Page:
Date of Award

Spring 2024

Document Type


Degree Name

Doctor of Physical Therapy (DPT)


Physical Therapy

First Advisor

Alexander Ng


The pathology of Multiple Sclerosis (MS) is immune-mediated, associated with excessive lymphocyte activity, and dysregulated immune cell metabolism. Biomarkers readily detected in the blood have superior utility in research and the clinical laboratory for their pathological, diagnostic, and prognostic value as well as translatability. There is a need for additional biomarkers of disease status in MS. Therefore, the purpose of this dissertation was to determine whether peripheral blood immune cell (PBMC) metabolism differed between people with MS and non-MS controls, and whether PBMC bioenergetics correlated to muscle energetics and clinical end points including clinical, psychosocial, and functional outcomes. Specific cellular preparation techniques were used to measure physiologically relevant profiles of oxidative and glycolytic metabolism parameters. PBMC metabolism was measured using extracellular flux analysis in people with and without MS matched for age, sex, body composition, and menopausal status. People with MS were of mild to moderate disability status. A functional and in vivo measure of muscle mitochondrial oxidative capacity was measured in the forearm flexor muscles. Clinical and functional endpoints included are commonly used in clinical and research settings. Extracellular flux analysis detected distinct bioenergetic profiles in PBMCs between people with MS and non-MS controls. PBMC bioenergetic rates, especially glycolytic adenosine triphosphate (ATP) production rates, are greater in people with MS, particularly in those with worse functional and clinical disease status. Additionally, PBMC bioenergetics were found to relate to indices of forearm muscle energetics, clinical, psychosocial, and functional parameters. Some relationships were disease specific, while others were not. Thus, it appears that measurement of PBMC bioenergetics via extracellular flux analysis could serve as a potential diagnostic, disease activity, and clinical end point biomarker of MS. Further research is needed to validate this marker, but this exploratory study provided a foundation for an additional biomarker candidate in MS care.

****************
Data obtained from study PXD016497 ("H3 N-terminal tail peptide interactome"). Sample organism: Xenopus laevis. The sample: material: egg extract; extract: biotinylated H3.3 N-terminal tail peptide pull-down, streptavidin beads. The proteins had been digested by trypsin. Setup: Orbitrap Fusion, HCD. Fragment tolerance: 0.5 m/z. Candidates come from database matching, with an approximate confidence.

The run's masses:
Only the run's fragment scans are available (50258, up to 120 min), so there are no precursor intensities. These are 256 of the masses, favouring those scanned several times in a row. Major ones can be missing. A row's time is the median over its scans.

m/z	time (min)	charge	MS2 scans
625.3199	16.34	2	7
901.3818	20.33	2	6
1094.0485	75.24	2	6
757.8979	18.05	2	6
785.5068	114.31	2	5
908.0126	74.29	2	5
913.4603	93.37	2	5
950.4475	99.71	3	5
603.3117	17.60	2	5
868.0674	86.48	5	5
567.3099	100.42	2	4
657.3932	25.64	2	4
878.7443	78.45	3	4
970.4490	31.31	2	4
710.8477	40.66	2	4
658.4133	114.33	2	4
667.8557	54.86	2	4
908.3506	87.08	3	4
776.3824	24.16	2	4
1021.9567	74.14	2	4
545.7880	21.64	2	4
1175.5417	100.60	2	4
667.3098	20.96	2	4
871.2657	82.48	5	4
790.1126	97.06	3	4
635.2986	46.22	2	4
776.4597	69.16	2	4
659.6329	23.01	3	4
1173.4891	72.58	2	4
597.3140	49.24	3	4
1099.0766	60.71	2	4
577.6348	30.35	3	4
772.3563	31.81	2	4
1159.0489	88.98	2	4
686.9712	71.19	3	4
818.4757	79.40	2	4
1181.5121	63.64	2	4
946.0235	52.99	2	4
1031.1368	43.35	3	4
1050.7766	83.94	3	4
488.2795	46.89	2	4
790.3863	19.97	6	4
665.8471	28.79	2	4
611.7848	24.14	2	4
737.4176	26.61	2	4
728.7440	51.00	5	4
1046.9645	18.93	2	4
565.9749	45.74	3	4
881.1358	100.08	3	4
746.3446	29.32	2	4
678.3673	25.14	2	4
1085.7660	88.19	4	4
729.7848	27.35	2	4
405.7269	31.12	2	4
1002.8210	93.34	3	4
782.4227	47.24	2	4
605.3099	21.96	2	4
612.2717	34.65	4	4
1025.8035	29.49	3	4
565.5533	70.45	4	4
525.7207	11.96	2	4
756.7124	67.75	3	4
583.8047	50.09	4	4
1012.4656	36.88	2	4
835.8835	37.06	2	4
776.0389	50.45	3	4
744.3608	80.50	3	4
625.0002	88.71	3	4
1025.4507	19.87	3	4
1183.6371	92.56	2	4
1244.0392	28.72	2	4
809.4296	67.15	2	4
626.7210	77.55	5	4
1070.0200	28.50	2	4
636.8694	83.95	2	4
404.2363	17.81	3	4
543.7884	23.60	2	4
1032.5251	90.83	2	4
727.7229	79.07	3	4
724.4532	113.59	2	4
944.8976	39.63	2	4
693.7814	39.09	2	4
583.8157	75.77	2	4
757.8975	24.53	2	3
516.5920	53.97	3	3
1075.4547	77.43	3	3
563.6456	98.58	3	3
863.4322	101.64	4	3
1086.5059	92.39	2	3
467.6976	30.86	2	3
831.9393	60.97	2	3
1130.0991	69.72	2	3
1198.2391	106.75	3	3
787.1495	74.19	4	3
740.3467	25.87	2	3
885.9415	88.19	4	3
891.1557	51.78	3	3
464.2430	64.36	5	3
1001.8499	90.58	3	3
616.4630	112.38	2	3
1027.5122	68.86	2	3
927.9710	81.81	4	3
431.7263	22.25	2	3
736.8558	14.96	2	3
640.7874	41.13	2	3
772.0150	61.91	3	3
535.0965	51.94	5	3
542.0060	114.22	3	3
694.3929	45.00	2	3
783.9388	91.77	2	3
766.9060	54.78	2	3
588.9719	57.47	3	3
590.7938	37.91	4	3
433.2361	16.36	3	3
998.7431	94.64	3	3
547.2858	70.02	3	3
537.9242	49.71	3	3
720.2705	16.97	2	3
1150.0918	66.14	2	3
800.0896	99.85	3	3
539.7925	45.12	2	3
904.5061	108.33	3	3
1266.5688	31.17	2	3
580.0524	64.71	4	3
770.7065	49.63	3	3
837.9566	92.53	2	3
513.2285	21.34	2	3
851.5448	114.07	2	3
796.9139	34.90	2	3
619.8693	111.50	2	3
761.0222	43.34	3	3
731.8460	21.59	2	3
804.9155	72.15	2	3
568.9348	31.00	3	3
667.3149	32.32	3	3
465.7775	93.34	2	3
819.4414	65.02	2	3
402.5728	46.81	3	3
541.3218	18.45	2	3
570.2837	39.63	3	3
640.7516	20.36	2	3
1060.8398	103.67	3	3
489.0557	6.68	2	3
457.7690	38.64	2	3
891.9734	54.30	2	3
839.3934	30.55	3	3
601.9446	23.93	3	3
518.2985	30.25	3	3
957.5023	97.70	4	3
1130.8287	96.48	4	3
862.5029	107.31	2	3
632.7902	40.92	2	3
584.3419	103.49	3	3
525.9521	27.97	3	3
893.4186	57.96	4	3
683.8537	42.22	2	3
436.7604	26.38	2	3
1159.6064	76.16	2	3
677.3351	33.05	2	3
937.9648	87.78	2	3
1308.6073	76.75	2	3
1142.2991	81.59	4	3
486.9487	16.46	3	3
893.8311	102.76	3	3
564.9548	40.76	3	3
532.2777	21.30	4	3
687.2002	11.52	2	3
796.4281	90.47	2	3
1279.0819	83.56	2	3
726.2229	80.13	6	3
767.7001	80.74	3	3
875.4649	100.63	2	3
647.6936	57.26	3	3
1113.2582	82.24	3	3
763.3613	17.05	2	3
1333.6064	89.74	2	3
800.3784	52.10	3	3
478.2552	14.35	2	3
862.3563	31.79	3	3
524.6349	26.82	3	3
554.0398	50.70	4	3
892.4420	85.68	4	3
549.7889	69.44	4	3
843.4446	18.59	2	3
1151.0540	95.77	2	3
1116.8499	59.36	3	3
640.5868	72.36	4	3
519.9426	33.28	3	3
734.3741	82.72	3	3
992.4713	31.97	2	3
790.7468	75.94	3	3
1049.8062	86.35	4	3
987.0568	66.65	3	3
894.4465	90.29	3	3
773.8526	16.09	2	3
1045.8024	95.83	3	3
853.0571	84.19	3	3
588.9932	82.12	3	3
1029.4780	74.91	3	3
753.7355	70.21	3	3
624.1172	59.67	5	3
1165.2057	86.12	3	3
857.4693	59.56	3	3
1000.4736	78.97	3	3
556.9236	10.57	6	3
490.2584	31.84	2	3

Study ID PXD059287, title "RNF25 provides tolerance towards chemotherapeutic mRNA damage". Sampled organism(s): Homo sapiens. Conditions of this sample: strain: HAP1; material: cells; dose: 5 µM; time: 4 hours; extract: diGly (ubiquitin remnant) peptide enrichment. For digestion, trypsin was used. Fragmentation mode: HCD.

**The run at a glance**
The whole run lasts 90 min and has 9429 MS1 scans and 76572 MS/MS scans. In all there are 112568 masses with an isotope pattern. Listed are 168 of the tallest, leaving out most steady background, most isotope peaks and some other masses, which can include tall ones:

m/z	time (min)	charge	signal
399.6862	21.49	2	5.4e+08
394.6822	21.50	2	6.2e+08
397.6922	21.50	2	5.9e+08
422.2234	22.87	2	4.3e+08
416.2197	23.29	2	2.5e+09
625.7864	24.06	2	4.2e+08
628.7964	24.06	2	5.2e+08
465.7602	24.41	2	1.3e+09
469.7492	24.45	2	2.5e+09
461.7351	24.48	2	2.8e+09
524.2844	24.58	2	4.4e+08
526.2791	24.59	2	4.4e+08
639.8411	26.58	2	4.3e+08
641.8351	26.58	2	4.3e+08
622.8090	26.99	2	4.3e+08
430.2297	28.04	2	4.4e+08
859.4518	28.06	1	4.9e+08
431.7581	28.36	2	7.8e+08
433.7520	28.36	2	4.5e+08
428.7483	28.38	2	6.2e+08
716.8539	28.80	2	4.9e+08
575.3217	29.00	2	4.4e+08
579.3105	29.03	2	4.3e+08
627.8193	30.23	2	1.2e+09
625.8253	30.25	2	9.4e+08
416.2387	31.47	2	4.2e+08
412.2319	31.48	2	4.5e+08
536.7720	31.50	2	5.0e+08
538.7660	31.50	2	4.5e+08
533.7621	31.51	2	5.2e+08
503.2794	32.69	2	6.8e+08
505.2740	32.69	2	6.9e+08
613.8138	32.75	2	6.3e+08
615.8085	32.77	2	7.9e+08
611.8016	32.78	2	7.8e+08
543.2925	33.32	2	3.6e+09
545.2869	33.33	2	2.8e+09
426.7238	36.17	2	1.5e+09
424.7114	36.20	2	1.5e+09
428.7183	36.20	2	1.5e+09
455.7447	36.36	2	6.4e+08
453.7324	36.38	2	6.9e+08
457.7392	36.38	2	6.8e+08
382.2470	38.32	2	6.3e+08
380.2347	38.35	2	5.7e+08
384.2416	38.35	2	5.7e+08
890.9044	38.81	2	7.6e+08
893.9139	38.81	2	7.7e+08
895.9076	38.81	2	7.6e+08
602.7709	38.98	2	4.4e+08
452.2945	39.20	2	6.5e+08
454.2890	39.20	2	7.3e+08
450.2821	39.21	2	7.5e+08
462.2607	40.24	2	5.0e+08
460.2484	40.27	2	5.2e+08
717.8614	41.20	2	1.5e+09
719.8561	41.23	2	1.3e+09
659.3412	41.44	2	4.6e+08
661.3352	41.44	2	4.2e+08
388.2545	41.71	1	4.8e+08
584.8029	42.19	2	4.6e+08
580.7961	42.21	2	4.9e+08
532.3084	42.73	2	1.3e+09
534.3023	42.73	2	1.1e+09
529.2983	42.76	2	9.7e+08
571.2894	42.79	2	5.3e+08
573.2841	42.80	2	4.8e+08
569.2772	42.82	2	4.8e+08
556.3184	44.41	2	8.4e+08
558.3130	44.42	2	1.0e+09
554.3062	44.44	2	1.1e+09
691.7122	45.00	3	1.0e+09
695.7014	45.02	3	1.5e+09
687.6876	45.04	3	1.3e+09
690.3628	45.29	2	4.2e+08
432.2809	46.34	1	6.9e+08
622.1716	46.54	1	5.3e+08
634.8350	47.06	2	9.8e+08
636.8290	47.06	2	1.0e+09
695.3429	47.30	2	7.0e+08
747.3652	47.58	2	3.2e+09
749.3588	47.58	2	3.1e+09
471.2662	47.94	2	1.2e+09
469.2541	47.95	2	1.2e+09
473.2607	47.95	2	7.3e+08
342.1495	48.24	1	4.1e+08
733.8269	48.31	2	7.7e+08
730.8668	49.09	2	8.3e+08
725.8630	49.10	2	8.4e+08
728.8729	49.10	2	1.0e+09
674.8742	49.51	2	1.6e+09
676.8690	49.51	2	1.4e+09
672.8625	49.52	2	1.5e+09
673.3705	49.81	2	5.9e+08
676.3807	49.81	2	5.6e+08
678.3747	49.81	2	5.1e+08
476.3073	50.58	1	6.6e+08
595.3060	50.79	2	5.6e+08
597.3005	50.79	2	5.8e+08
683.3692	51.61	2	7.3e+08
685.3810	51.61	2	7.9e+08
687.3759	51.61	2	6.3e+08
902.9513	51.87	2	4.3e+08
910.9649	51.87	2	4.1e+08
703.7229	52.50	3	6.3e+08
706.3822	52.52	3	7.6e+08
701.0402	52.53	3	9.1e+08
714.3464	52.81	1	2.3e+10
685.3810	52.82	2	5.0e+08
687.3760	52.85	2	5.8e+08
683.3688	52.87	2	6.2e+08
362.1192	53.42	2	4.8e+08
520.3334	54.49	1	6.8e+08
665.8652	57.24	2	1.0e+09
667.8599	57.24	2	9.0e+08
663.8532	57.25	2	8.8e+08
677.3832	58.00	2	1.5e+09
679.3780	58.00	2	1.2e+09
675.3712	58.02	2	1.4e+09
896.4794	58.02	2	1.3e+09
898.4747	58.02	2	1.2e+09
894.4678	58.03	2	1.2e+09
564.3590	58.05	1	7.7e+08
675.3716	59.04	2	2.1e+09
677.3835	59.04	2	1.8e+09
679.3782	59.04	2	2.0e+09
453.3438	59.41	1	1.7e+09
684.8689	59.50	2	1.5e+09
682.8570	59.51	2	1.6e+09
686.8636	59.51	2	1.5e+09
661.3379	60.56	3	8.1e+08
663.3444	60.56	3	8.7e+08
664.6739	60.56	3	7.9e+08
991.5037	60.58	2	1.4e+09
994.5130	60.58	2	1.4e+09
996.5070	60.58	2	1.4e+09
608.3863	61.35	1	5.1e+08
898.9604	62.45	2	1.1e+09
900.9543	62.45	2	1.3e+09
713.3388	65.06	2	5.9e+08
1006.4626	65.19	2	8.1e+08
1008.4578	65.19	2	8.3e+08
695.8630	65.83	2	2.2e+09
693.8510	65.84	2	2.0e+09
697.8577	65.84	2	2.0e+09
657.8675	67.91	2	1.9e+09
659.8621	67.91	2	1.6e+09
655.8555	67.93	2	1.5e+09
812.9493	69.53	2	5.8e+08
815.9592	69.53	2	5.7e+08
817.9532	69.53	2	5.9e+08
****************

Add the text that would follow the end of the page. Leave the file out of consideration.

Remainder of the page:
Available for download on Wednesday, November 20, 2024